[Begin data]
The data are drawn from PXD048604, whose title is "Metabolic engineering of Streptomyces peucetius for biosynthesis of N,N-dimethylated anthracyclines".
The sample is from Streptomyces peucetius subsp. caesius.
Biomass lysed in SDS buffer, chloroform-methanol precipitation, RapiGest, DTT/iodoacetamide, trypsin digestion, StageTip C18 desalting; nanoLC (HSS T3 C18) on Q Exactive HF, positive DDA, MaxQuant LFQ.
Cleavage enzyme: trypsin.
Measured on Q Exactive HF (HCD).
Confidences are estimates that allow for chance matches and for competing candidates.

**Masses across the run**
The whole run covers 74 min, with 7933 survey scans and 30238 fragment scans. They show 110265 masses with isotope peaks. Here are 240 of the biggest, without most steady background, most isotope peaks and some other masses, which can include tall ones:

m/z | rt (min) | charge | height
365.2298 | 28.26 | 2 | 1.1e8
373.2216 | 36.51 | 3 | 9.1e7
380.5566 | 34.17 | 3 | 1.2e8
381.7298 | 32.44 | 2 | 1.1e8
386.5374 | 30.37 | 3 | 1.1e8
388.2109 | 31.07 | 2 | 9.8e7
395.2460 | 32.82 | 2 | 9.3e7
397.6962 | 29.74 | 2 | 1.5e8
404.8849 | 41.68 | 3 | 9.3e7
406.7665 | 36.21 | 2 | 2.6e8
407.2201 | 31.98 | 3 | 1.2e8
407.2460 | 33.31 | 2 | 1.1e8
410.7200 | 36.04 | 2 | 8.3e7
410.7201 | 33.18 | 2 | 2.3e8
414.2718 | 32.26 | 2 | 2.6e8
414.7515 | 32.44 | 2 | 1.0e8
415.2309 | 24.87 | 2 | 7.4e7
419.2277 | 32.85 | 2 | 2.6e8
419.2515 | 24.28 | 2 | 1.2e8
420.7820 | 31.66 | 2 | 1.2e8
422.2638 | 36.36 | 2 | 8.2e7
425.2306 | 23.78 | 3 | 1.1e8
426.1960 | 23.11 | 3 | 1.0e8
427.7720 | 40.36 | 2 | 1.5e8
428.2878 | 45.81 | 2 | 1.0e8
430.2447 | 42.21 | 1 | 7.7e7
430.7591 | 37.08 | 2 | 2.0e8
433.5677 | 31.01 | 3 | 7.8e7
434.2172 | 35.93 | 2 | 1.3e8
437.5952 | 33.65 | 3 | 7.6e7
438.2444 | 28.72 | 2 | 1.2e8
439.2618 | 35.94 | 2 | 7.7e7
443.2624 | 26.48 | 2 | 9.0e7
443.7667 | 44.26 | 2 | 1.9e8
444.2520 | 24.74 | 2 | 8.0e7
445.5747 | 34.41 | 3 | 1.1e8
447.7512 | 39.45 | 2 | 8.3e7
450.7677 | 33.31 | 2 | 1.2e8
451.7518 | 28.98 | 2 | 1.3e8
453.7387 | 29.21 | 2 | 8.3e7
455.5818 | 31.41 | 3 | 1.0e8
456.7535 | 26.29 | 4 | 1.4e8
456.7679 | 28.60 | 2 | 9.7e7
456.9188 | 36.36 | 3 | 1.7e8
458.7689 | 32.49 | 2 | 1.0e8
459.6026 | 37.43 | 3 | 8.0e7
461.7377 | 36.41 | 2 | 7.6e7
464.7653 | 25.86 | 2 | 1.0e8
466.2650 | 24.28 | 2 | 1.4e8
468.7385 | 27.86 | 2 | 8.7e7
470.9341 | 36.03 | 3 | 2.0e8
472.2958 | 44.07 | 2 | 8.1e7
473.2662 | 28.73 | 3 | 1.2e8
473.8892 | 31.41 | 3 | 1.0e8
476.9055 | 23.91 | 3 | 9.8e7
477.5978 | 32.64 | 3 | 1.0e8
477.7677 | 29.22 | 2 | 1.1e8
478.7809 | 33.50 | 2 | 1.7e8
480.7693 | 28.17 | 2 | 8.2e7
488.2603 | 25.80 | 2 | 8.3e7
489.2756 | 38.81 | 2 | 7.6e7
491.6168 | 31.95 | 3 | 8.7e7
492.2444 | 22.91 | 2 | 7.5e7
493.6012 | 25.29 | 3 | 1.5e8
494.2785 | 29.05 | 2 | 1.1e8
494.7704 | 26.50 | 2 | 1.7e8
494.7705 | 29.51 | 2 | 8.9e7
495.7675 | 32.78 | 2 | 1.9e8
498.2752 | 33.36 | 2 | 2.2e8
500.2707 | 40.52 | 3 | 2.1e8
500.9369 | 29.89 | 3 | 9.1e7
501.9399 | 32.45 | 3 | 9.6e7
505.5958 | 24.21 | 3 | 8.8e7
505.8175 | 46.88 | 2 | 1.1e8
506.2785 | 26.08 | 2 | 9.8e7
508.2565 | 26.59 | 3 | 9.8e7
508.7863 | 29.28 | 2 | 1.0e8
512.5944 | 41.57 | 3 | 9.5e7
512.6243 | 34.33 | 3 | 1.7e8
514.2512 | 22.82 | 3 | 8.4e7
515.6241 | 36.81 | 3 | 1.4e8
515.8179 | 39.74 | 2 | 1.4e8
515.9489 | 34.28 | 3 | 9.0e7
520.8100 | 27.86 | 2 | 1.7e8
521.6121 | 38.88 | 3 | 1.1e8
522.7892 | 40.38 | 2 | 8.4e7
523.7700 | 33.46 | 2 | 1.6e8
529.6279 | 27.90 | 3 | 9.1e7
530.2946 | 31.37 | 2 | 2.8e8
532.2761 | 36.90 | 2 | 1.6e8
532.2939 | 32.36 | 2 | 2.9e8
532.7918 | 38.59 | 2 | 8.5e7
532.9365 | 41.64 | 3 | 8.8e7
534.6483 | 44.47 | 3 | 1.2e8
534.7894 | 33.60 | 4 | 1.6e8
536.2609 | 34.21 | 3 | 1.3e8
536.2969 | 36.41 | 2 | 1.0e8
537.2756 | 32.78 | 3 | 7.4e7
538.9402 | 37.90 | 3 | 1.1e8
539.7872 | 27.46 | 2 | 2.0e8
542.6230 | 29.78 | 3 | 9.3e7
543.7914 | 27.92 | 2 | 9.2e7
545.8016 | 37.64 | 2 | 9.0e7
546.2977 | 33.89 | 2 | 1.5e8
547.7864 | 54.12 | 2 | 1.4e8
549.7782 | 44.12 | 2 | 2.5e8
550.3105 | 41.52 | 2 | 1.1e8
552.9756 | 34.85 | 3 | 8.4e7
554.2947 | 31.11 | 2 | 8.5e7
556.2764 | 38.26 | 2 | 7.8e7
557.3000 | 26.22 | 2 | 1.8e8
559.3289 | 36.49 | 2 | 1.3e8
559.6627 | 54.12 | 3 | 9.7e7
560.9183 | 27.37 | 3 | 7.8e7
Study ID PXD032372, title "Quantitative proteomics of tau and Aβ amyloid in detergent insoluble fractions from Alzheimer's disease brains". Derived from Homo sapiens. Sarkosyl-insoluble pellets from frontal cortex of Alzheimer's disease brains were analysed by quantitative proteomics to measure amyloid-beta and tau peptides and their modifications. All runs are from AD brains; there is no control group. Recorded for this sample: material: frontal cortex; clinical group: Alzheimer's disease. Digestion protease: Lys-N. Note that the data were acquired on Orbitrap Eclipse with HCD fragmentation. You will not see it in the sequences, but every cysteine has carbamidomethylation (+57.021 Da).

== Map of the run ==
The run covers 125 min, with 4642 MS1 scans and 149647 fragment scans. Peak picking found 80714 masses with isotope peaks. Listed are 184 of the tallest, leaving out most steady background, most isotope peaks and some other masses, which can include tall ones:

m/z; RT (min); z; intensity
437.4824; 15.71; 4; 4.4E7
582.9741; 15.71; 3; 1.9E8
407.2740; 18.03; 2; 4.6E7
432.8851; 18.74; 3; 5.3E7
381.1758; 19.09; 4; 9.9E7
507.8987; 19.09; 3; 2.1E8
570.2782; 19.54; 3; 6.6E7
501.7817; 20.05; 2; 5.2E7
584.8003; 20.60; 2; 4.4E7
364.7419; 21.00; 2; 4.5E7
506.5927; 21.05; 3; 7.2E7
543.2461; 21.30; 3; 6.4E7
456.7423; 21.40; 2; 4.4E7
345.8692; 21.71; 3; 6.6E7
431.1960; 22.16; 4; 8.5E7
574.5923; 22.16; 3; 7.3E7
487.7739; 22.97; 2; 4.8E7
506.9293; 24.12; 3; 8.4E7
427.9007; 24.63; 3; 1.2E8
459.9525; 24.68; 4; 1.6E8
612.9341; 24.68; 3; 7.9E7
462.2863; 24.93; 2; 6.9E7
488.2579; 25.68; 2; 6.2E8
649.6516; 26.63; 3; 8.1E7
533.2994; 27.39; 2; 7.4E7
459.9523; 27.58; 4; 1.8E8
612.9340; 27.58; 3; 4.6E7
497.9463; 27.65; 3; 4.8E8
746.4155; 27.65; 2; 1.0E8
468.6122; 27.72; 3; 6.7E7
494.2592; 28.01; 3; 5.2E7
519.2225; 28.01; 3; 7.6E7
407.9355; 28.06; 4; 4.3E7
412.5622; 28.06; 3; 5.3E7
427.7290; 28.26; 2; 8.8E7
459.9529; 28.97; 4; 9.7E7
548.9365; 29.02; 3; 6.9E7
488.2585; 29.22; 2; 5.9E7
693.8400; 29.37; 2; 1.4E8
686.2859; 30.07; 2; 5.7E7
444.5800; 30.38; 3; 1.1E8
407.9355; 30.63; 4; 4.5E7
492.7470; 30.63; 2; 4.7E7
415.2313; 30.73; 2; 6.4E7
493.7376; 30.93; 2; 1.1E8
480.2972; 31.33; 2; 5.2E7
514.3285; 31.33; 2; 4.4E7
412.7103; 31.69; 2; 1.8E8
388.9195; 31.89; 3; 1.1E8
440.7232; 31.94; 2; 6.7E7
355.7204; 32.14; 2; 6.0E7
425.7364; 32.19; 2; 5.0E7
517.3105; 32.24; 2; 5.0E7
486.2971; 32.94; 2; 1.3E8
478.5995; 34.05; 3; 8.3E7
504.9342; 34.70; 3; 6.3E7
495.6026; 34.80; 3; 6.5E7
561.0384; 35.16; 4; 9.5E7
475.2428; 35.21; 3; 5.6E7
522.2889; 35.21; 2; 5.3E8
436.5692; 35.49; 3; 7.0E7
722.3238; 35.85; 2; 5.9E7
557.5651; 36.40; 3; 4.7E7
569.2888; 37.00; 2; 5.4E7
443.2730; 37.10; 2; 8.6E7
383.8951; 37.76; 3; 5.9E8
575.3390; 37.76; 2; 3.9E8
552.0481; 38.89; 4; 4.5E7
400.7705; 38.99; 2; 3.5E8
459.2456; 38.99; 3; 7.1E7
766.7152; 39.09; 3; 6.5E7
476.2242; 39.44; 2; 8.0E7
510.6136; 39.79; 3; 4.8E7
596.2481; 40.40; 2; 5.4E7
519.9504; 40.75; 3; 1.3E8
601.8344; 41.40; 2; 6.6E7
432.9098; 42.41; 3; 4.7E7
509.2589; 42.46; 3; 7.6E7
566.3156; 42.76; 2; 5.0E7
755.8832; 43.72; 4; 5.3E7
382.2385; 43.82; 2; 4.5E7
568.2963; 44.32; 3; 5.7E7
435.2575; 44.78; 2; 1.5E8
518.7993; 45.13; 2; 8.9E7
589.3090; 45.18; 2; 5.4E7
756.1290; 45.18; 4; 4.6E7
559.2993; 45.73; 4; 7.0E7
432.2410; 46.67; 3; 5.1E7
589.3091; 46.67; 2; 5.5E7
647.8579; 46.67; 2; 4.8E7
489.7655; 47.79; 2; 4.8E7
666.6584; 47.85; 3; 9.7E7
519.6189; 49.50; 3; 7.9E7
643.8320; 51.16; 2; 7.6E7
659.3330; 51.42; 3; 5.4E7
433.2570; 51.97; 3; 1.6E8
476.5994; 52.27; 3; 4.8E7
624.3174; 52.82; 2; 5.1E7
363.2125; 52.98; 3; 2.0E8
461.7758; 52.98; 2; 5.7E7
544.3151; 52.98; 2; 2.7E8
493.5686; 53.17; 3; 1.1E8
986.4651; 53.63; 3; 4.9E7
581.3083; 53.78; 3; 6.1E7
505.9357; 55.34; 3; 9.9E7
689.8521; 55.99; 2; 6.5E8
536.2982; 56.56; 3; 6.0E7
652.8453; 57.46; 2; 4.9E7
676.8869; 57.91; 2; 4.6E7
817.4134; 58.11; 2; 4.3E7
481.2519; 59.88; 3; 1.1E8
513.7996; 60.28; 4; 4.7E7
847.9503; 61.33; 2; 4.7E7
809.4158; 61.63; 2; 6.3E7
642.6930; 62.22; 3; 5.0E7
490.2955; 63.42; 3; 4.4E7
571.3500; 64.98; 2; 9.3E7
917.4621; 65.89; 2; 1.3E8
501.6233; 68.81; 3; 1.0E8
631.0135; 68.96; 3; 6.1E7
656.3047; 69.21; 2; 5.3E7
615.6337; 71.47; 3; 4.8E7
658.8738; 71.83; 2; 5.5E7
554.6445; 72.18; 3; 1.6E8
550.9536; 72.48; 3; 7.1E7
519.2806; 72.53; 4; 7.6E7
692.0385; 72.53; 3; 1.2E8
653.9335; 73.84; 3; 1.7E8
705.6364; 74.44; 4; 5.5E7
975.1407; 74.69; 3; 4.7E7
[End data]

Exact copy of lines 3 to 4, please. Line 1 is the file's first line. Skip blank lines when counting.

Biomass lysed in SDS buffer, chloroform-methanol precipitation, RapiGest, DTT/iodoacetamide, trypsin digestion, StageTip C18 desalting; nanoLC (HSS T3 C18) on Q Exactive HF, positive DDA, MaxQuant LFQ.
Cleavage enzyme: trypsin.